Piracy, Again

October 29, 2020 | Filed Under Things I Think About | No Comments

Today I saw yet another post on Tumblr with a link to a site with “Free PDFs of Witchy Books!”, which had over 93,000 notes (likes and reblogs, for those not familiar with Tumblr speak).

Many of the books on this list are still in print, and the publishers are fairly vigorous about enforcing copyright and taking anti-piracy measures. Publishers share these links and lists with each other, because while we’re all competing for the same audience, we’re also trying to stay in business, individually and collectively.

If you want to read books for free, check them out from your local library. If your library doesn’t have one, ask about inter-library loan.

Check out Libby, an app that lets you check out ebooks and audio books for free from your local library.

Every time you download a book for free, you are picking the author’s pocket. You wouldn’t like it if someone stole your work, so why are you okay with stealing someone else’s work?

Speaking as a publisher, I pay a lot of money to bring a book into print and ebook form. My authors spend years writing, and the artists spend a great deal of their time creating the art.  When people pirate our books, I’m unable to cover the costs to create new books, and my authors and artists make no money. Right now, we have no new projects in the queue because, like most small businesses, we’ve been slammed by the pandemic, sales are down, and people still think it’s okay to pirate our titles.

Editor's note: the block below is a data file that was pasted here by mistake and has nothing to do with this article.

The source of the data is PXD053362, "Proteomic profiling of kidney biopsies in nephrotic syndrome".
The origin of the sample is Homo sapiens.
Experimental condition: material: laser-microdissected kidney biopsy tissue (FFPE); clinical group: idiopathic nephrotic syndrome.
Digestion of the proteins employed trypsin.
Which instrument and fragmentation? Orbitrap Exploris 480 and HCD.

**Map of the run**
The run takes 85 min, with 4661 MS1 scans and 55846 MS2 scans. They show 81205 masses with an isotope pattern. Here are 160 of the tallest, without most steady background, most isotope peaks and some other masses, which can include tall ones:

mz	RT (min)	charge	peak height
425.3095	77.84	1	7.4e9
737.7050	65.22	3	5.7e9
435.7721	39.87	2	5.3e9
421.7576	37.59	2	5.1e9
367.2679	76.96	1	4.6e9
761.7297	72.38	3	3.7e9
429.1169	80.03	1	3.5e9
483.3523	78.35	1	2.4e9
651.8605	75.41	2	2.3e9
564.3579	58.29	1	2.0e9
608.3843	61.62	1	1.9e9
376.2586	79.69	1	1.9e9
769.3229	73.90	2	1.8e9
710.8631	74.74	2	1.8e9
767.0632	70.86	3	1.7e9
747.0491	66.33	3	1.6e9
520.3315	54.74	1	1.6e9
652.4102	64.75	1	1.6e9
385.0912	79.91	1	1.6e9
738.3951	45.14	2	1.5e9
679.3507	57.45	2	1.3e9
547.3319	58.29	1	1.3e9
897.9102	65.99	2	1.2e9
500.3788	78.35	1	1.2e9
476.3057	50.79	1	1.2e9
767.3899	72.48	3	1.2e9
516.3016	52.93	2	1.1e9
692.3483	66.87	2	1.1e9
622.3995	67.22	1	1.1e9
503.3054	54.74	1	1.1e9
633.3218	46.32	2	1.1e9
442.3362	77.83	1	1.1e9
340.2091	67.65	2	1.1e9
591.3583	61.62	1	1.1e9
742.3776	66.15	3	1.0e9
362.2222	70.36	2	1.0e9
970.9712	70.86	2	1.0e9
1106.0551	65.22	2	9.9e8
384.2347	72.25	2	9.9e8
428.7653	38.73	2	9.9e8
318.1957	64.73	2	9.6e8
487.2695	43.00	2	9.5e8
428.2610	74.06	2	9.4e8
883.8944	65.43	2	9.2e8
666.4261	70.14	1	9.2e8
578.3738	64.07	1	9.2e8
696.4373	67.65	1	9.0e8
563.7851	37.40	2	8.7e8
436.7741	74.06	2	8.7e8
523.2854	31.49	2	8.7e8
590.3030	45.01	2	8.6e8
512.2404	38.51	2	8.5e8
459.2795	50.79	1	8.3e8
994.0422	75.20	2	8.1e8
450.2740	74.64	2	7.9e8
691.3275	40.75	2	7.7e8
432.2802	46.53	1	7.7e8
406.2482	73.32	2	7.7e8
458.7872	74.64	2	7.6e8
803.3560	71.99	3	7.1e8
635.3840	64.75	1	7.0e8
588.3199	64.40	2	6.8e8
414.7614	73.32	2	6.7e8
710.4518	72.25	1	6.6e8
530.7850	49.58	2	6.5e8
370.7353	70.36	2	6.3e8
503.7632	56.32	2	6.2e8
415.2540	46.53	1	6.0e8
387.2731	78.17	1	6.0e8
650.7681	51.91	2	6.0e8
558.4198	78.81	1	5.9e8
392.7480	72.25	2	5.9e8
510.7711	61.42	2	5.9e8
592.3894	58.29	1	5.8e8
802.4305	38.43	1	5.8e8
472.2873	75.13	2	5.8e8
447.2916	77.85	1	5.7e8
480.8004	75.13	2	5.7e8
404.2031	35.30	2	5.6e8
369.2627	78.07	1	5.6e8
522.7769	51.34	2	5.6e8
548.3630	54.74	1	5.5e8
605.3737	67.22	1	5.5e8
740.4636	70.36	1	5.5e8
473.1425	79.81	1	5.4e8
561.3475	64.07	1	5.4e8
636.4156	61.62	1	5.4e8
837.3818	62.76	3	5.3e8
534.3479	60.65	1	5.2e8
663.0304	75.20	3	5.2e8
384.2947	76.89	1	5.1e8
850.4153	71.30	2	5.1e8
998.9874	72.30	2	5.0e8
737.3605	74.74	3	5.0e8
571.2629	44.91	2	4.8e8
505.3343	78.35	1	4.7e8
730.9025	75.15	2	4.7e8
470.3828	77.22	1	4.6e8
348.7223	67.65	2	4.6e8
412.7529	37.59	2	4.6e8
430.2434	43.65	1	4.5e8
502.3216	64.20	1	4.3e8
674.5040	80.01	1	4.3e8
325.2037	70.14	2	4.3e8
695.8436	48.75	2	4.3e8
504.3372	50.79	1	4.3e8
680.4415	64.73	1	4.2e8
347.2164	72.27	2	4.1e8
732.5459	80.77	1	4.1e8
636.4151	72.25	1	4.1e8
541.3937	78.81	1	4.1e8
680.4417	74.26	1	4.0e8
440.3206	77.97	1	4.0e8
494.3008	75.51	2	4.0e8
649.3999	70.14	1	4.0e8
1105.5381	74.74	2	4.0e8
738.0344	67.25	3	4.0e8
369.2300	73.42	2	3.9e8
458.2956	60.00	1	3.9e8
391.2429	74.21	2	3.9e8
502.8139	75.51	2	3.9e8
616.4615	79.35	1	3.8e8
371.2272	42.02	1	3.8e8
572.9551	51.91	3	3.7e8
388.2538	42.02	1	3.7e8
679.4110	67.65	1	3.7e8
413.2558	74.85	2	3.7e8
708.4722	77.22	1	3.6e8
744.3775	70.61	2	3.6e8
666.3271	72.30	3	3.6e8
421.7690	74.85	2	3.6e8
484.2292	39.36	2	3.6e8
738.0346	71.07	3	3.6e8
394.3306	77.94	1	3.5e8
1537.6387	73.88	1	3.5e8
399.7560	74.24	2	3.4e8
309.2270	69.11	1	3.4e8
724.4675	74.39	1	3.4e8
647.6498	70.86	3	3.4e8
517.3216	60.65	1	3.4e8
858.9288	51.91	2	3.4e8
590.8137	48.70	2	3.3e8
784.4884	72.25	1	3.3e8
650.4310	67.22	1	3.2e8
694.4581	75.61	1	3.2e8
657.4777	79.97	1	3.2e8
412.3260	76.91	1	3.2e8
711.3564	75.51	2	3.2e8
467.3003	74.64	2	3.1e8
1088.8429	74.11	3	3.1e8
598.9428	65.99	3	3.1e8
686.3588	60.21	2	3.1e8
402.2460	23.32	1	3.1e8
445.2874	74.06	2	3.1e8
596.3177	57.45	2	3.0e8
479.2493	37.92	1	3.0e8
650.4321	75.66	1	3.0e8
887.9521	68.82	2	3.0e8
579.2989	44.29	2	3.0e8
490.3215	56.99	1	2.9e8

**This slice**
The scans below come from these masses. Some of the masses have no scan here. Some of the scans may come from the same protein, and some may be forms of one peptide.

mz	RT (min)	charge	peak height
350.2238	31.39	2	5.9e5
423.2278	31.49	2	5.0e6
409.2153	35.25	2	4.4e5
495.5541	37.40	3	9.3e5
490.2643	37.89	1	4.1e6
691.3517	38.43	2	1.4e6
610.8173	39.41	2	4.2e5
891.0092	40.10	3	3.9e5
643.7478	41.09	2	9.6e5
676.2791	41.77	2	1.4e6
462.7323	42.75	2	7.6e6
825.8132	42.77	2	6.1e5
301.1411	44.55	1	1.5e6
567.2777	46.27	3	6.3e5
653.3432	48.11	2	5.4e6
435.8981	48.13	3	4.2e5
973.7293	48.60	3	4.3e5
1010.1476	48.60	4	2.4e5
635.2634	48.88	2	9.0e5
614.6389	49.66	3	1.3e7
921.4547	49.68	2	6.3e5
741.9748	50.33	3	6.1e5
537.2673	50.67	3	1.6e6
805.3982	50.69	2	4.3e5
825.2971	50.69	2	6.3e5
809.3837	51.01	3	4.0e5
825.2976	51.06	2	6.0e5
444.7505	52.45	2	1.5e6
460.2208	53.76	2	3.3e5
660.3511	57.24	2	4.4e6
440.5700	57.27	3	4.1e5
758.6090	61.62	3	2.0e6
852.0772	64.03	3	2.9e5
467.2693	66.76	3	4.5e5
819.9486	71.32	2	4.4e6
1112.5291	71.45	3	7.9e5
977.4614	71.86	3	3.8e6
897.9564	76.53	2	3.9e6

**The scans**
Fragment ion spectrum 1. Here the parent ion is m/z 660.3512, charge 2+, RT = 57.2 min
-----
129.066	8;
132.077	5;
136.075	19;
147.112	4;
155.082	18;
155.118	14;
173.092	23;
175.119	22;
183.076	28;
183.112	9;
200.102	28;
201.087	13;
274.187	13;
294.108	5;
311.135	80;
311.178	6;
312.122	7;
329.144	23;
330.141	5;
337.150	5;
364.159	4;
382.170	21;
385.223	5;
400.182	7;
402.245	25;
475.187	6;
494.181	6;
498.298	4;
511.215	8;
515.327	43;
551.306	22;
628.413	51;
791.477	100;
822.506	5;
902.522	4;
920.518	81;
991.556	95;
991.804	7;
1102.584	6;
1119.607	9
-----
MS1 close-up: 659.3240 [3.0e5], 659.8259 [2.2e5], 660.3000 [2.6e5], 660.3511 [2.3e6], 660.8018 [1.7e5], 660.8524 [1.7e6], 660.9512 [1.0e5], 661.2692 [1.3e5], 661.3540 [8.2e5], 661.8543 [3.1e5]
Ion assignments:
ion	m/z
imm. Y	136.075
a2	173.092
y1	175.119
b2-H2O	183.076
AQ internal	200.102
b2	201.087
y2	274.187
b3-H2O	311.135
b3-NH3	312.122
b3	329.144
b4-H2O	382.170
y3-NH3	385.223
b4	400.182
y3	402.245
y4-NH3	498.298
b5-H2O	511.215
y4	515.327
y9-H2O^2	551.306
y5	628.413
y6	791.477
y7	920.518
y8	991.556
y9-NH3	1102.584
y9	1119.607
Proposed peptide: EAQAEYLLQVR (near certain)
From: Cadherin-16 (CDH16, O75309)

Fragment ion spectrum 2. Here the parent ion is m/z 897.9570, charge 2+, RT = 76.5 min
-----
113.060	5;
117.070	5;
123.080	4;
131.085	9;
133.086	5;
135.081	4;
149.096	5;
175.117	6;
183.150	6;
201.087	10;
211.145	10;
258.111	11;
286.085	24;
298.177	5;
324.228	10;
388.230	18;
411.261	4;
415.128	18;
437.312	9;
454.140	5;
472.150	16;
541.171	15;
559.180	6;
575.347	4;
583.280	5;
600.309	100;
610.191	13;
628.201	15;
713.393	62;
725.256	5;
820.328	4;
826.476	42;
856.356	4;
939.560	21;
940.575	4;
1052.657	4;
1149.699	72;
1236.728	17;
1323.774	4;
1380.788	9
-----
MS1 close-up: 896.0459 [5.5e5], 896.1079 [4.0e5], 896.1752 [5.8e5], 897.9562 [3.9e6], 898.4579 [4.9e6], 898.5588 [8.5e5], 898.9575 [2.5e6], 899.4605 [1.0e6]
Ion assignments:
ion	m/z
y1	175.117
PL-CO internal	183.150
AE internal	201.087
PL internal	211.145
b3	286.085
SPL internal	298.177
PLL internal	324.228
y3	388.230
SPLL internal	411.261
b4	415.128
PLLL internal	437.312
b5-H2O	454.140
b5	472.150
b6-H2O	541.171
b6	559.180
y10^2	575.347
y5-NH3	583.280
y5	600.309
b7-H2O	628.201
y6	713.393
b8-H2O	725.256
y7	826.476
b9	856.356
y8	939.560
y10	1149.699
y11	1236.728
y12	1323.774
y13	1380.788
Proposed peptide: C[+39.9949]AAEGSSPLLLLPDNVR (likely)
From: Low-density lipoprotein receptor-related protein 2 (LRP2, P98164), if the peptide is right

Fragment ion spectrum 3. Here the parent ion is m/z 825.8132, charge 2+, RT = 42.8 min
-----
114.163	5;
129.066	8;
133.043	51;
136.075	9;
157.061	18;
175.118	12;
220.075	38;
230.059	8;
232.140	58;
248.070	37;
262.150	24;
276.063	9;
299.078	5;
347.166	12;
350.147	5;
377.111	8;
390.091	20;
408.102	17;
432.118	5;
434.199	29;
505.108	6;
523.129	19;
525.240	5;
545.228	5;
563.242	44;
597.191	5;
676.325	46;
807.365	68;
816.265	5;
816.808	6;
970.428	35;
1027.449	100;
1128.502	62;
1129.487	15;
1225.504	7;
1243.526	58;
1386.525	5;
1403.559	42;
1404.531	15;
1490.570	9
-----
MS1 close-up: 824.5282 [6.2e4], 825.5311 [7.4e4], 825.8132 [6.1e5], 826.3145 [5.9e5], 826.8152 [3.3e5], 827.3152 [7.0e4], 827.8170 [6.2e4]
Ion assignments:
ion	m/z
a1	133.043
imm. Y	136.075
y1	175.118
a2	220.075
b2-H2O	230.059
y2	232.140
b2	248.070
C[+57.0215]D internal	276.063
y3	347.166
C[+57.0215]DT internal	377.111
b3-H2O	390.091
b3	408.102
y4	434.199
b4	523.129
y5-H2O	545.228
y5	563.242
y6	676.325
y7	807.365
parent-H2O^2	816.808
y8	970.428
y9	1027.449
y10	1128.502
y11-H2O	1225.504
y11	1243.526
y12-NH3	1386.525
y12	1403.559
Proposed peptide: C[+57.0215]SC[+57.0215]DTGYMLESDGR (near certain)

If you want the information, pay for it. If you can’t pay for it, borrow it from your public library. But don’t pirate it—that’s theft, and what you are saying is that you are the kind of person who is okay that their spiritual practice is based on theft of others’ work.

And I bet that most of the people who pirate the books are also super-concerned about spiritual theft due to cultural appropriation.

Theft is theft.

Have a nice day.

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